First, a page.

I had to wait until lunch to write up today’s New Music Friday post because as soon as Maggie Rogers started teasing a new song drop for today earlier this week I knew it would be the topic of my post. However, even though the song released on streaming services at midnight the video didn’t drop until noon today. When possible I like to share the video because not everyone is on streaming services or on the same one, so I decided to wait to post until this afternoon.
I love Maggie Rogers and am super excited to have some new music by her. I’m very much looking forward to the full album release on July 29. It’s been three years since her last full length album Heard It in a Past Life, which was my favorite album of 2019. That’s not that long given the pandemic and also the fact that she’s currently finishing up a Master’s Degree at Harvard Divinity School. I’m definitely looking forward to hearing the rest of the album and also hoping for some tour dates soon.
Also as a little bonus I wanted to shout out the new Lucius album, Second Nature, that came out today. I’ve already written about two singles off it, but now that I’ve heard the whole thing I’m hear to tell you that it’s all fantastic. It’s a very disco dance record interestingly produced by Dave Cobb and Brandi Carlile. It’s a lot about the divorce between singer Jess Wolfe and the band’s drummer Dan Molad who are still making the band work, for now at least. There are some more ballad-y songs on the album. I do wish that they had put together the track list differently with sort of an A side dance motif and a B side ballad deal because listening to it through like I will whenever my LP arrives in the mail is a little bit of an emotional whiplash, but the songs are great. And hey with streaming you can create playlists of your own A and B sides.
Adia Victoria released a new single last week called “Aint’ Killed Me Yet”. I can’t say anything about it better than what she wrote about it in her Instagram post when she released it.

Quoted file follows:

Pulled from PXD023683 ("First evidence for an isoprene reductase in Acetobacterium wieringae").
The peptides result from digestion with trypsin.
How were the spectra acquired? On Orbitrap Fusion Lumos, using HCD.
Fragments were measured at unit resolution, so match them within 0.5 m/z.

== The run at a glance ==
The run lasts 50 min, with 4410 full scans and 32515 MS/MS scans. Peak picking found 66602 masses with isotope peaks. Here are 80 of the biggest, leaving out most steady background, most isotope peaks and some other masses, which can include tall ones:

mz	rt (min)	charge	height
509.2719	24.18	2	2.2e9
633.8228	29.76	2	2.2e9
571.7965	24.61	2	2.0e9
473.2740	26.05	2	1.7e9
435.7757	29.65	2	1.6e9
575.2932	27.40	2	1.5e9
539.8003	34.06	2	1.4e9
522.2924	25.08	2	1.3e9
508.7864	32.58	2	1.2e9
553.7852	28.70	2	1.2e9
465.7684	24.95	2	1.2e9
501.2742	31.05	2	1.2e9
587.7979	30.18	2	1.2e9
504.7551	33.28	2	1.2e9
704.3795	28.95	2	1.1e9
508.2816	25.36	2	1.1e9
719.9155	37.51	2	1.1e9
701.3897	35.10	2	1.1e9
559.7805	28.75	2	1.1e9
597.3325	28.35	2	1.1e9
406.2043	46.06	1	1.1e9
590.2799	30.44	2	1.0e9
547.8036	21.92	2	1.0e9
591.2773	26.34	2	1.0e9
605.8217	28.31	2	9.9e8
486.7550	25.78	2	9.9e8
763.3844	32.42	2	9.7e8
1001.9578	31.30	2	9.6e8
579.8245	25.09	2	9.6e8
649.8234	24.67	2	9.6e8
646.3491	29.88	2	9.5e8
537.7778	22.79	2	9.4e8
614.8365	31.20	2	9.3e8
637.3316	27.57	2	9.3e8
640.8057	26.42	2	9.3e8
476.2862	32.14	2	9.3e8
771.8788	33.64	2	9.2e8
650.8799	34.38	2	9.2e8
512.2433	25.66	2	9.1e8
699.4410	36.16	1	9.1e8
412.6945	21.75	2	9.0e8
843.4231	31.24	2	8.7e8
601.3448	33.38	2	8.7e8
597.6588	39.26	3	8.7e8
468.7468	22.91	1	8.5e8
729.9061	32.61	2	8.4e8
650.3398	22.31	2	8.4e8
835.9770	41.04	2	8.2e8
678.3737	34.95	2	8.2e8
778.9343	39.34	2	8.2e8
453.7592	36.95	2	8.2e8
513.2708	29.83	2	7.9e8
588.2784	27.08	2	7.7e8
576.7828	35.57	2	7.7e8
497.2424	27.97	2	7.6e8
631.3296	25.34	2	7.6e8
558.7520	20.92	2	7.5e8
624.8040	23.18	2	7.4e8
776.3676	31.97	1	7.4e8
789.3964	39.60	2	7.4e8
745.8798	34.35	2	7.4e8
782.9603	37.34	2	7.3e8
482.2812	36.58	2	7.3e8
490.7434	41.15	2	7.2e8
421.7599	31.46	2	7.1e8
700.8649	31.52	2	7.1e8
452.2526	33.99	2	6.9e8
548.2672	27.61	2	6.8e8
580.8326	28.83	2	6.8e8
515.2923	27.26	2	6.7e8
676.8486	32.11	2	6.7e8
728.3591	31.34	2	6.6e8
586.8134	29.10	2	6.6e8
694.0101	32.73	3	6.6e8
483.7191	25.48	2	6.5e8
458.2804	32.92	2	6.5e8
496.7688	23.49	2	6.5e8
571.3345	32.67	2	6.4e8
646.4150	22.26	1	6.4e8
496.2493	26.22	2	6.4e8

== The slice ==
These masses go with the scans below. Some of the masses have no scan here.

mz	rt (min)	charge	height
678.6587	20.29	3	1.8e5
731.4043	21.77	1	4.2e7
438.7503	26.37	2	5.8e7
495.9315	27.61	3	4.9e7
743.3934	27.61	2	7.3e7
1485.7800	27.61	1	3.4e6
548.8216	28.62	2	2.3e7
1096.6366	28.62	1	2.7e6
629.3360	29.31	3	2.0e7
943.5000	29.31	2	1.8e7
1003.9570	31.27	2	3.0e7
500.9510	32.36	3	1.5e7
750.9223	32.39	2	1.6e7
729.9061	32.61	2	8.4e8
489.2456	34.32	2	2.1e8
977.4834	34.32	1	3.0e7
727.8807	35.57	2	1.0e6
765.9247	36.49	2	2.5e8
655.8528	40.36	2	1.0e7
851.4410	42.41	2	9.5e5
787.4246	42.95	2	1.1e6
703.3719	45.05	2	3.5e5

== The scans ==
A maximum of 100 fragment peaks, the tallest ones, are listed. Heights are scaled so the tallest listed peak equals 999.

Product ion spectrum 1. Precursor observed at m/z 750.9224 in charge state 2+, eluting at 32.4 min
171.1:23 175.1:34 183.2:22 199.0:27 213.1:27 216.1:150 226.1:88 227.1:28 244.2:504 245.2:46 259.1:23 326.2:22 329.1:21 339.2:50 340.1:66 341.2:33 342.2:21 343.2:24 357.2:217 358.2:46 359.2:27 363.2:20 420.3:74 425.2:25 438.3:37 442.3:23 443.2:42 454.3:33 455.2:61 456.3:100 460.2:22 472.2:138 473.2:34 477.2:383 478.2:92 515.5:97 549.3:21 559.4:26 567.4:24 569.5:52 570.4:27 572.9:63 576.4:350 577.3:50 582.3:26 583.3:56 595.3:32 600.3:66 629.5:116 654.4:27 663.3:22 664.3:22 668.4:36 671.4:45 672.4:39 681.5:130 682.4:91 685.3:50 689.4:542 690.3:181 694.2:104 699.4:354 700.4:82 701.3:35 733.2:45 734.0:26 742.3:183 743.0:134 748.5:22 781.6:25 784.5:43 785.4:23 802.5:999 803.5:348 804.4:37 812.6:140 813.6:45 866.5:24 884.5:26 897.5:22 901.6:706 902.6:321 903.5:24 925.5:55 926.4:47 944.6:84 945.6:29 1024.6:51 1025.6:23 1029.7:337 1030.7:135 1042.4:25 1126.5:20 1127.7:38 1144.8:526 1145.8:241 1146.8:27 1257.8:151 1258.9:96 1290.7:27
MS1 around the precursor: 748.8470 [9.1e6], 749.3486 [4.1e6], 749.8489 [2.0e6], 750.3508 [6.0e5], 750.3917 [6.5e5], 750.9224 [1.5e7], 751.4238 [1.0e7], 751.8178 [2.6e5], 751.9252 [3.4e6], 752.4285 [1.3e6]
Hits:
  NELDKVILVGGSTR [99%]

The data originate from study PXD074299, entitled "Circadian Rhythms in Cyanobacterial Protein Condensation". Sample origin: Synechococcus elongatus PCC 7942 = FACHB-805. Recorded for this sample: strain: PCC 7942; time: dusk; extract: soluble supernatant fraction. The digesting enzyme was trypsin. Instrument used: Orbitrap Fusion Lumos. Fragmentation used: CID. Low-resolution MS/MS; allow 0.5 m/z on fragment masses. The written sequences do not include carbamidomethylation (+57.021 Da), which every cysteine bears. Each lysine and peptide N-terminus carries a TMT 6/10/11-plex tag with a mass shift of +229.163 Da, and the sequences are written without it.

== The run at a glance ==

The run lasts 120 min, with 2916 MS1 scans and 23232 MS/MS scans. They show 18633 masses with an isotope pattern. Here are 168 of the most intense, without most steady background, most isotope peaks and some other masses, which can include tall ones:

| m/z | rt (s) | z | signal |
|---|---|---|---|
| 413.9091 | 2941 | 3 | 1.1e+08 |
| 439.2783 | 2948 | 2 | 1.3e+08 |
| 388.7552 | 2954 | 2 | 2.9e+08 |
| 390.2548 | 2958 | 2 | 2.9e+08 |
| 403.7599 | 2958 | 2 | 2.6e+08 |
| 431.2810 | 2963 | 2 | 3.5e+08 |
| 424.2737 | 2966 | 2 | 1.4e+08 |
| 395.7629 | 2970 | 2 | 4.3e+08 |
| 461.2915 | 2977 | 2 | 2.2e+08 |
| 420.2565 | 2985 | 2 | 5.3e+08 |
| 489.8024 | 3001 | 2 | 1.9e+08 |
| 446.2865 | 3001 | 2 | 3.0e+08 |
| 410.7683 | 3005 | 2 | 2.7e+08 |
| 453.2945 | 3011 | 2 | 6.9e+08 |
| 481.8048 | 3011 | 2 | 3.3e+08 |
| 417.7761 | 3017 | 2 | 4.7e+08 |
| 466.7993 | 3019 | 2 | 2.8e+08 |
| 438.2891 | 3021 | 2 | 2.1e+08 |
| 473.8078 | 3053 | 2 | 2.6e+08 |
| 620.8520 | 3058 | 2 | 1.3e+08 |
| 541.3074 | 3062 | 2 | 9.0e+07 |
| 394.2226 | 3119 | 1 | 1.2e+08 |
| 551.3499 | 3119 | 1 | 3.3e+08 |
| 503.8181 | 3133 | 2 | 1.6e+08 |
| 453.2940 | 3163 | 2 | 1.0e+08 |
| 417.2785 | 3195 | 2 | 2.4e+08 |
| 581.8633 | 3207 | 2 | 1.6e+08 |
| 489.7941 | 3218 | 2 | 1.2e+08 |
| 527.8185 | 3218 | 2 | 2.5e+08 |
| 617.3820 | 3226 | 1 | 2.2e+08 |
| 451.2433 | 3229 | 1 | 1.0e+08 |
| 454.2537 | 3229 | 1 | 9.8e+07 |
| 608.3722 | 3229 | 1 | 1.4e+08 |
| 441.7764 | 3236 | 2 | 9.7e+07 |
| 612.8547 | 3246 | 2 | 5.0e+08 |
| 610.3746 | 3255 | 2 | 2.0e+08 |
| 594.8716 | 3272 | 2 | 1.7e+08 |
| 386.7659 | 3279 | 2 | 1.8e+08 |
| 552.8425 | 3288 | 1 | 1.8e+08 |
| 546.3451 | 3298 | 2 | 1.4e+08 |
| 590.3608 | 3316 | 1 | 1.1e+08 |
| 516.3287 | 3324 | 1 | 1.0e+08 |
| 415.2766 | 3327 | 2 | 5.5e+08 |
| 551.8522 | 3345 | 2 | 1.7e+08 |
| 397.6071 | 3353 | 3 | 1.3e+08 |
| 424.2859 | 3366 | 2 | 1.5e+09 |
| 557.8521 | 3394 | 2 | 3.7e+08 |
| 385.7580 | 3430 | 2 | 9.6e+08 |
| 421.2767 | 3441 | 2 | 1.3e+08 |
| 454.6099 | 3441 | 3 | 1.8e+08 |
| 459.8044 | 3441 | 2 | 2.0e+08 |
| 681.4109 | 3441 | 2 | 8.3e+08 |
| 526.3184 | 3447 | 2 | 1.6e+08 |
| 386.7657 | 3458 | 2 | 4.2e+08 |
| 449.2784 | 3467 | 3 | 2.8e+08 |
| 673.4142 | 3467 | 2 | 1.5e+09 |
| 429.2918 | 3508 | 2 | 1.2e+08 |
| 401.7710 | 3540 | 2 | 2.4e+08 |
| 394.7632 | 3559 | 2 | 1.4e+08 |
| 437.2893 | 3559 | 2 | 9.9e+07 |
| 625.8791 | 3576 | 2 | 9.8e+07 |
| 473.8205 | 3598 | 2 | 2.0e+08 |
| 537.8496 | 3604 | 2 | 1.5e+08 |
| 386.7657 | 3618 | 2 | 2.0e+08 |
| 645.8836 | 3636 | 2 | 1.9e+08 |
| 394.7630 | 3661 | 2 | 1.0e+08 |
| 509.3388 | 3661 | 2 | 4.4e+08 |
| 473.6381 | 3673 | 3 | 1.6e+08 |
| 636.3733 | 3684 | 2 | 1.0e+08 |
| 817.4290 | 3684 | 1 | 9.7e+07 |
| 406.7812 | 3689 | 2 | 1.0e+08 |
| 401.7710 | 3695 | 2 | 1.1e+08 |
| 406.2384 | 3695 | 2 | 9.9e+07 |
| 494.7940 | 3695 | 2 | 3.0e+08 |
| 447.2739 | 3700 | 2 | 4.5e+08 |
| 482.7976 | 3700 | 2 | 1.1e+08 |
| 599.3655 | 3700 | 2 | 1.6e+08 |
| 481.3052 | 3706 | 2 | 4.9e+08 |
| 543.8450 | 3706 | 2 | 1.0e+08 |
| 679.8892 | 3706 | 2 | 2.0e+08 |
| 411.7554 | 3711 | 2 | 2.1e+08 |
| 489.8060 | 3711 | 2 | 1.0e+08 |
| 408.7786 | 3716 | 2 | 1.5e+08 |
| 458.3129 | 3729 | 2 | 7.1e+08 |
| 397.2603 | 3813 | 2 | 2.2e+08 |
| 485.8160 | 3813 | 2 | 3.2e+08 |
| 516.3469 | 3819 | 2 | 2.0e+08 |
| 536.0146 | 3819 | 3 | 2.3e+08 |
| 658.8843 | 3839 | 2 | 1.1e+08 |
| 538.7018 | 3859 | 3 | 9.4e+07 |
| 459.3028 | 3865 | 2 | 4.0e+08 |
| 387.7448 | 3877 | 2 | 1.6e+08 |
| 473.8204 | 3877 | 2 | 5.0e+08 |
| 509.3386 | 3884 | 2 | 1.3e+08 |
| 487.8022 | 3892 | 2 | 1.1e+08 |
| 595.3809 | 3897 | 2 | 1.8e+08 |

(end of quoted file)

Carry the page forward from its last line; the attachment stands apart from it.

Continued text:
“There was little to celebrate in life the Spring of 2020 but living itself. With the live music industry shuttered to a close I was forced to find a new way to live. I took a job at Amazon to pay the bills and on the way to the warehouse for a red-eye 10 hour shift I considered my dilemma. Racing through empty streets at 2 am, trying to keep two steps ahead of a virus I couldn’t make sense of, life was lived in barest of immediacy—one breath to the next. That Spring I would end every journal entry with “Life aint killed me yet”.
Ain’t Killed Me Yet is the blues existentialism pared down to its bones. It is the irreverent celebration of those who meet life on their own terms. When the future is uncertain, the immediacy of the pleasures and vagrancies of the now is all that matters. I wrote “Ain’t Killed Me Yet” while behind the wheel on the way to work in a warehouse where death was a real possibility. The blues anchored me in the now so that I could not only survive but I could give the finger, and blow smoke in the face of my fear and anxiety.”
In April of 2020 my friend Jenny and I had tickets to see Company on Broadway. I was super excited to see it because it was a gender flipped production that originally premiered in the West End, and it’s the first show I ever considered flying to London to see. So I was super happy when they announced a Broadway run. Then COVID happened and the show had to shut down before it officially opened. They refunded our tickets, and it was unclear if the show would ever return.
Jenny, another friend Sarah, and I also had purchased tickets in August of 2019 to see The Music Man starring Hugh Jackman and Sutton Foster in November of 2020. We joked about how long it was going to be before we actually got to see the show. Little did we know. That show they never refunded our money, they just kept rescheduling it. I think we rescheduled it three times with the final date for this past weekend. When it finally seemed like that date was going to stick and Company announced that they were going to reopen and put tickets back on sale we decided to rebuy the tickets for the same weekend, make it a two show day, and stay overnight instead of doing a day trip.
As you know if you know anything about me, I have been super cautious during COVID due to my immunocompromised status and have pretty much done very little in the past few years. This was the biggest thing I have done since the pandemic started. I’m glad these tickets were happily timed in the lull that it seems we’re going to get between Omicron variant surges. Hopefully the semi-low case rate plus keeping my N95 plastered to my face pretty much any time we weren’t in our hotel room or when we were eating outside kept me safe. Our friend Sarah decided she wasn’t ready yet to do something involving that many people which I get, but luckily my friend Jenn who lives in New York City agreed to take those tickets so they didn’t go to waste. Plus it meant that I got to hang out with her for the first time in two and half years which I was very happy about.
Music Man was enjoyable. I thought Hugh Jackman and Sutton Foster brought a good, fun energy to their roles and had good chemistry together. The ensemble was really good. I also forgot how fond I am of all the songs in a Music Man. I very much enjoyed the show, but it was nothing groundbreaking for sure. It’s the Music Man as the Music Man ever was. I kind of like that my first show back was a classic though.